With regard to Park, dude...though I was born here, both of my parents are from Korea. I go to Seoul on about once a year and keep in touch with some family there. Its an endorsement of Park. I'm honestly not familiar enough on the history of SK as to whether it was Park's action that directly resulted in the modernization, but I can tell you that he gets the credit with the population because it occurred over his nearly two decade watch. Even the head of the opposition who he almost murdered (instead imprisoned) gives him credit today.

SK in general is a very paternalistic society, and one of the things they need to work on is more gender equality. If she wasn't her father's daughter, there's no way she would have been elected as a woman President at this stage in their march towards gender equality. She's very competent mind you, but there's a lot that resonates with her name. So hate all you want.

Even if there's a democratic revolution in China, Deng is still going to be remembered as a great leader even with Tienanmen.

Thank you for your intellectual honesty about FDR and Lincoln. Though I suspect they'll continue to be lionized, and have their legacies endure. I don't know that Argo beat out Lincoln for that reason. I thought Zero Dark Thirty was the best film by far, and it was seen that way by critics...but I suspect it was sunk by similar petty reasons you ascribe to those who voted for Argo. If people thought that was an endorsement of torture, I wonder what would've happened if Leon Panetta had a similar conversation with Maya that Adama had with Lee at the end of Razor.

With regard to Afghanistan, true that. I never made any such assertion personally. I hope you don't consider me a "US militarist". You would have to look no further than the name of Kandahar to see your point about Alexander.

Last edited by randomfan86; April 5 2013 at 12:32 PM.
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Old April 5 2013, 07:55 AM   #215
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Re: Defending Admiral Cain from Battlestar Galactica(mentions Dick Che

randomfan86 wrote: View Post
[Locutus]
Sorry Randomfan, (...) Booyah.
[/Locutus]
Awesome Possum wrote: View Post
What the frak?
We weren't giving randomfan the attention he craves, so he had to up the ante.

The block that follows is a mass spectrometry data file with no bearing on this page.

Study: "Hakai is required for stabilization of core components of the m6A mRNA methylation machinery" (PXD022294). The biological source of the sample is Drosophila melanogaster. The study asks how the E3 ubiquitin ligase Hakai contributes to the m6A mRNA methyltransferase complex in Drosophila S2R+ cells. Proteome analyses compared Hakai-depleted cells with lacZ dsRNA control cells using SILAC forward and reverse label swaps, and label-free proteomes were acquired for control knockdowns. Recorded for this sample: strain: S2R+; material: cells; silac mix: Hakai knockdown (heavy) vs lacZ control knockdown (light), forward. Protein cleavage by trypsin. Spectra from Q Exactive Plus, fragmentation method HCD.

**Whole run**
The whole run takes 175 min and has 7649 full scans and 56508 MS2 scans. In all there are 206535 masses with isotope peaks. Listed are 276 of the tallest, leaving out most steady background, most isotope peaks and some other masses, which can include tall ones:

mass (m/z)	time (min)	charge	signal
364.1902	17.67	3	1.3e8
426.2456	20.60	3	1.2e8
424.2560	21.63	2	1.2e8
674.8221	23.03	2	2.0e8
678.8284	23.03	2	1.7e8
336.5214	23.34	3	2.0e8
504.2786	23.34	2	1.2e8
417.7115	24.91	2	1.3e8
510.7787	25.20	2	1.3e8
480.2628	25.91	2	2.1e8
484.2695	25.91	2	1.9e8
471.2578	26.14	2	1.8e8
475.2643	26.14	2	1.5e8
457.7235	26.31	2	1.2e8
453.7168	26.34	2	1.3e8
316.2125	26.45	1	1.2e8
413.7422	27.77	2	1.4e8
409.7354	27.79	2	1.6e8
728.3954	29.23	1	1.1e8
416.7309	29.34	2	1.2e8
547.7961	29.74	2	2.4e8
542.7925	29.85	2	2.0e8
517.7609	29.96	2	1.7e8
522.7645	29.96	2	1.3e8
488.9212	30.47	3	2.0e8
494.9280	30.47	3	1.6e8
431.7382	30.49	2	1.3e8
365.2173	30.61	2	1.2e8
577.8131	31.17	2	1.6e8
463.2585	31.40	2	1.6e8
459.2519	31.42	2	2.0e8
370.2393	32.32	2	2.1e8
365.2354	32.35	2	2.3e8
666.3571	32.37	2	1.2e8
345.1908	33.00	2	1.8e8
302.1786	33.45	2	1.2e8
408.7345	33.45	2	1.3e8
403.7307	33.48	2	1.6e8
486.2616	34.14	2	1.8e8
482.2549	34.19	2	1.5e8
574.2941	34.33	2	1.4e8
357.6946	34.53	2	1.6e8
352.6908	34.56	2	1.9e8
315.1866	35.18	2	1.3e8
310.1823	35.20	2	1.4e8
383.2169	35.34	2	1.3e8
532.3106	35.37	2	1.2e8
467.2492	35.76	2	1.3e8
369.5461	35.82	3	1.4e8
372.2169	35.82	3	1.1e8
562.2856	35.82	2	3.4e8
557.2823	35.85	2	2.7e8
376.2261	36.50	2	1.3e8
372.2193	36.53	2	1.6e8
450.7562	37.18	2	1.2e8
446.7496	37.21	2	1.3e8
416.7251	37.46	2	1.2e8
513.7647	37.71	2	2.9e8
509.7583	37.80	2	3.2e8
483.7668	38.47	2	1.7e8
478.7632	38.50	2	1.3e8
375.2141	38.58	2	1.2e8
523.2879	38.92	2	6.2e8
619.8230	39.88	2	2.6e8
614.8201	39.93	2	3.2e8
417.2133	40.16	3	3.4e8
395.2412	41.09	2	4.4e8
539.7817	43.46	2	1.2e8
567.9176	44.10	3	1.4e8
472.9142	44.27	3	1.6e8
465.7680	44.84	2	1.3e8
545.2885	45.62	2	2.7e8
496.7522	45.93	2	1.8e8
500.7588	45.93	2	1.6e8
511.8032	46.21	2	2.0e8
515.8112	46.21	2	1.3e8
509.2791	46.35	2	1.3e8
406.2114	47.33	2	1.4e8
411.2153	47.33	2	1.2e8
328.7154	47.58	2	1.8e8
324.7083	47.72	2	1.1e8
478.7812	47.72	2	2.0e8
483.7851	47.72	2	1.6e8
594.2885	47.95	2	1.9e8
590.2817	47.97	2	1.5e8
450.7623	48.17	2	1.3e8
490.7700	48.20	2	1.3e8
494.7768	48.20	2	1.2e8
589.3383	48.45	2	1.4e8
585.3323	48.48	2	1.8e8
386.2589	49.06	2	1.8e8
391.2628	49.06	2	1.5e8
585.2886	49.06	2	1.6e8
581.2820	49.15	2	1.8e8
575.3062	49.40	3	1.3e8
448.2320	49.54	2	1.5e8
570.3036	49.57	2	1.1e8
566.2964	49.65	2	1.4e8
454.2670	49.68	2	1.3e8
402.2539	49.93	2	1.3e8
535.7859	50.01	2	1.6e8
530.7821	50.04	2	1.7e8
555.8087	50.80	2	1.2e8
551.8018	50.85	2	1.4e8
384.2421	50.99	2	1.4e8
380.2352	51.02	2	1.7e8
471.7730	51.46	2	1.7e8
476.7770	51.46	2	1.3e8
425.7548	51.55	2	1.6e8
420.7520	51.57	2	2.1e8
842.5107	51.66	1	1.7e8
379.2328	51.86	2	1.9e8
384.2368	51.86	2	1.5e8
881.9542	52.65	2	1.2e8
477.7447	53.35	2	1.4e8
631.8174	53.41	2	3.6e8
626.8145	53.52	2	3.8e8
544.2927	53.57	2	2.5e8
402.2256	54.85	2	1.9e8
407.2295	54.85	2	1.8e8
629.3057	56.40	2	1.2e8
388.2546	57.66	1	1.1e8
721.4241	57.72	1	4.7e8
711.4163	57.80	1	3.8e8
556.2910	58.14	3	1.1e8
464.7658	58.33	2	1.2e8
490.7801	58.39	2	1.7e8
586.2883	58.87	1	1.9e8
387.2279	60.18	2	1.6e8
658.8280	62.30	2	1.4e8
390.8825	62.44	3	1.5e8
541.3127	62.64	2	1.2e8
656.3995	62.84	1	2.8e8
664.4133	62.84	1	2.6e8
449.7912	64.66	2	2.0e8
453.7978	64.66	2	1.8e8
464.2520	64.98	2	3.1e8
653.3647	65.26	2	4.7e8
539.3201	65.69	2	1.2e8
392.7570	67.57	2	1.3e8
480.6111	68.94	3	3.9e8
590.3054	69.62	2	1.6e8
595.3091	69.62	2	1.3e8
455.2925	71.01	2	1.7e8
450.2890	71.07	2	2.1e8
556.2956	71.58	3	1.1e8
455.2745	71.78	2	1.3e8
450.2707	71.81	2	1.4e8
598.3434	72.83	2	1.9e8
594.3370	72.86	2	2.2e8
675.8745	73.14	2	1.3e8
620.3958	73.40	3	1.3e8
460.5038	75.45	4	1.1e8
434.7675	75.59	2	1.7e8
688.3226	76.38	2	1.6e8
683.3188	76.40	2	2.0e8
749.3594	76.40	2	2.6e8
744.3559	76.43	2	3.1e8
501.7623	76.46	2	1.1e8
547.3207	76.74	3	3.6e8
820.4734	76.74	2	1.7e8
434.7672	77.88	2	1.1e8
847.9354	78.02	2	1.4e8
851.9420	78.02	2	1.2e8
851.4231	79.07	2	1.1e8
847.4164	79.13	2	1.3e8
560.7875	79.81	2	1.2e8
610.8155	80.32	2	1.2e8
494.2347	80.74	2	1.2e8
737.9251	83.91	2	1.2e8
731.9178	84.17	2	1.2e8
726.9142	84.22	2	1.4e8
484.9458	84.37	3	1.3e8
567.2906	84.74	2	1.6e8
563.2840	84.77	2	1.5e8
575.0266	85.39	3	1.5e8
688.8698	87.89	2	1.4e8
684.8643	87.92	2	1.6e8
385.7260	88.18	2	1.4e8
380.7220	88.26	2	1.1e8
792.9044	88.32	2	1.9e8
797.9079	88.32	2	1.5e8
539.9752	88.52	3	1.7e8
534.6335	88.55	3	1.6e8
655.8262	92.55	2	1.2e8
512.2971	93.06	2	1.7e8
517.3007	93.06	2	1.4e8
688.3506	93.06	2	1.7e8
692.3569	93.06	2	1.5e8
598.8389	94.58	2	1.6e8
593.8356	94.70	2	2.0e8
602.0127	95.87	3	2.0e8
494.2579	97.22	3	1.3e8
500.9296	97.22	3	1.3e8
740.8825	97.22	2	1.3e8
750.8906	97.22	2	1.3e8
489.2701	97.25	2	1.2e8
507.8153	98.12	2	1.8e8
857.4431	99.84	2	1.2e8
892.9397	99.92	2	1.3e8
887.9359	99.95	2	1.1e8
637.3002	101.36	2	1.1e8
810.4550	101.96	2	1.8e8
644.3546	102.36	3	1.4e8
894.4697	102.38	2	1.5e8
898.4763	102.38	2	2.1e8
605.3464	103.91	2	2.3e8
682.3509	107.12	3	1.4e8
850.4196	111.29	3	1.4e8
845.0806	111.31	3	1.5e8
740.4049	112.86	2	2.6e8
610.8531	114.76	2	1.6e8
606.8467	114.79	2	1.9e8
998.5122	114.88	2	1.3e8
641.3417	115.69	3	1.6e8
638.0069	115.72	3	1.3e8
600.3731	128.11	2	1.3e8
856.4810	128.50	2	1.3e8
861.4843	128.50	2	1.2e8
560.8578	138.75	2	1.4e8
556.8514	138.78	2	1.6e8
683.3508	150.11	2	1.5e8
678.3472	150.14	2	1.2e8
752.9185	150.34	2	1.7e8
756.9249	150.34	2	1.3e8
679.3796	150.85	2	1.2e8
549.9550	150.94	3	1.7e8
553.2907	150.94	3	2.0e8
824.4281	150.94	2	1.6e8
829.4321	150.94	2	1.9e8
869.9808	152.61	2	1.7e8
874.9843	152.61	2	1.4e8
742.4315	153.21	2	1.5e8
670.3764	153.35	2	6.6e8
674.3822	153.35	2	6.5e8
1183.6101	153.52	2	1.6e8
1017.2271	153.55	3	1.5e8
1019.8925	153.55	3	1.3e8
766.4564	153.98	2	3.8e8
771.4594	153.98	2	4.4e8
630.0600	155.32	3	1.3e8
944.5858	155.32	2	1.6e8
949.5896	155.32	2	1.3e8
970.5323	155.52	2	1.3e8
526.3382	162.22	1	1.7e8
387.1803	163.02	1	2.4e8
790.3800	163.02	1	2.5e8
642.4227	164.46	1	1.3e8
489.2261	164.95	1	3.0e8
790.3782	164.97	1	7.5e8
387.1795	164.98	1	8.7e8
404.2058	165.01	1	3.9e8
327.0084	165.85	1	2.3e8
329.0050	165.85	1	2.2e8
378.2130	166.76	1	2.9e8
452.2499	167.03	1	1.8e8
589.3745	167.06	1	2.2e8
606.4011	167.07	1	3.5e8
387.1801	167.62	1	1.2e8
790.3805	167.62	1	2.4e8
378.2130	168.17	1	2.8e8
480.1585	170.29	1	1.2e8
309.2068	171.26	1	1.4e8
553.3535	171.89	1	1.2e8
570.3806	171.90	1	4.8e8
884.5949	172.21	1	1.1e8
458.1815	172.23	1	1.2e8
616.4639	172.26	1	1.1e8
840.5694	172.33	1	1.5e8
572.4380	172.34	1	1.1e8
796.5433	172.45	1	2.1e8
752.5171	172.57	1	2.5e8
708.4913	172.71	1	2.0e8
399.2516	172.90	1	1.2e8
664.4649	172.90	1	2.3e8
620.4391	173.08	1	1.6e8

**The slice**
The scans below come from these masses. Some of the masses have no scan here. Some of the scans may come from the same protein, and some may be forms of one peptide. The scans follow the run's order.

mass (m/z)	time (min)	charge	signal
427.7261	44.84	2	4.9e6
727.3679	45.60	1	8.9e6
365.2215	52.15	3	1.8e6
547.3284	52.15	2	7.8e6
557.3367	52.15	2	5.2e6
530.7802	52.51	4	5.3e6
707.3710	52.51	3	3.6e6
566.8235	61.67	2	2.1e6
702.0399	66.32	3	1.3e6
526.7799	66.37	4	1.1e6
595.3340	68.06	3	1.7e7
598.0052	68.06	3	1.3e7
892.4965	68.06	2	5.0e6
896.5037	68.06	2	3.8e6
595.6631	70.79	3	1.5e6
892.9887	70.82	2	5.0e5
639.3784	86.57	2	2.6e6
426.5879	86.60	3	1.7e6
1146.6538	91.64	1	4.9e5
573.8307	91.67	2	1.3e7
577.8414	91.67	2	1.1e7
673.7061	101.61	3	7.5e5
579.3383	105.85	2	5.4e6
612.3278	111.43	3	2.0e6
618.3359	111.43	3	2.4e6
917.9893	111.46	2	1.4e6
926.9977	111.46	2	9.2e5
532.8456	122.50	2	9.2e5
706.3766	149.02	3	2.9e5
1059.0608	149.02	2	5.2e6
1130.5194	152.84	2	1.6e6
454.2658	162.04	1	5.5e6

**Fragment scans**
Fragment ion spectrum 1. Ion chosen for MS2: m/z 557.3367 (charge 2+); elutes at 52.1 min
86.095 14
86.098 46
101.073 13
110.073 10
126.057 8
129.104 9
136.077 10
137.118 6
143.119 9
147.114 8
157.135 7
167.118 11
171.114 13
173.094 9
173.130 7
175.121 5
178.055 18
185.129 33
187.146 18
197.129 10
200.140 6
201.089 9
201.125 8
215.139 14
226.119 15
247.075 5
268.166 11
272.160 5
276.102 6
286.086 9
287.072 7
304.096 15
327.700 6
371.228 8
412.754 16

randomfan86 wrote: View Post
Cain is a proxy for my world-view
This is lol-worthy.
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Old April 5 2013, 08:02 AM   #216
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Re: Defending Admiral Cain from Battlestar Galactica(mentions Dick Che

Awesome Possum wrote: View Post
randomfan86 wrote: View Post
You could be jailed for refusing to cooperate if chosen. Obviously its a far cry from threatening to execute a family member if chosen, but still, the principle is similar in that there is harsh punishment for non-compliance.
Only in the sense that drinking water is similar to drowning.
I would say the better comparison would be water-boarding vs. drowning vs. "drinking water vs drowning". Cain never bothered with pretense.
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Old April 5 2013, 08:14 AM   #217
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Re: Defending Admiral Cain from Battlestar Galactica(mentions Dick Che

randomfan86 wrote: View Post
Awesome Possum wrote: View Post
randomfan86 wrote: View Post
You could be jailed for refusing to cooperate if chosen. Obviously its a far cry from threatening to execute a family member if chosen, but still, the principle is similar in that there is harsh punishment for non-compliance.
Only in the sense that drinking water is similar to drowning.
I would say the better comparison would be water-boarding vs. drowning vs. "drinking water vs drowning". Cain never bothered with pretense.
No. We're saying a single step is a terrible thing even though it can sometimes be morally justified given the conditions. You're saying that going a mile is just fine and on the same level.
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Old April 5 2013, 08:54 AM   #218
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Re: Defending Admiral Cain from Battlestar Galactica(mentions Dick Che

Awesome Possum wrote: View Post
randomfan86 wrote: View Post
Awesome Possum wrote: View Post
Only in the sense that drinking water is similar to drowning.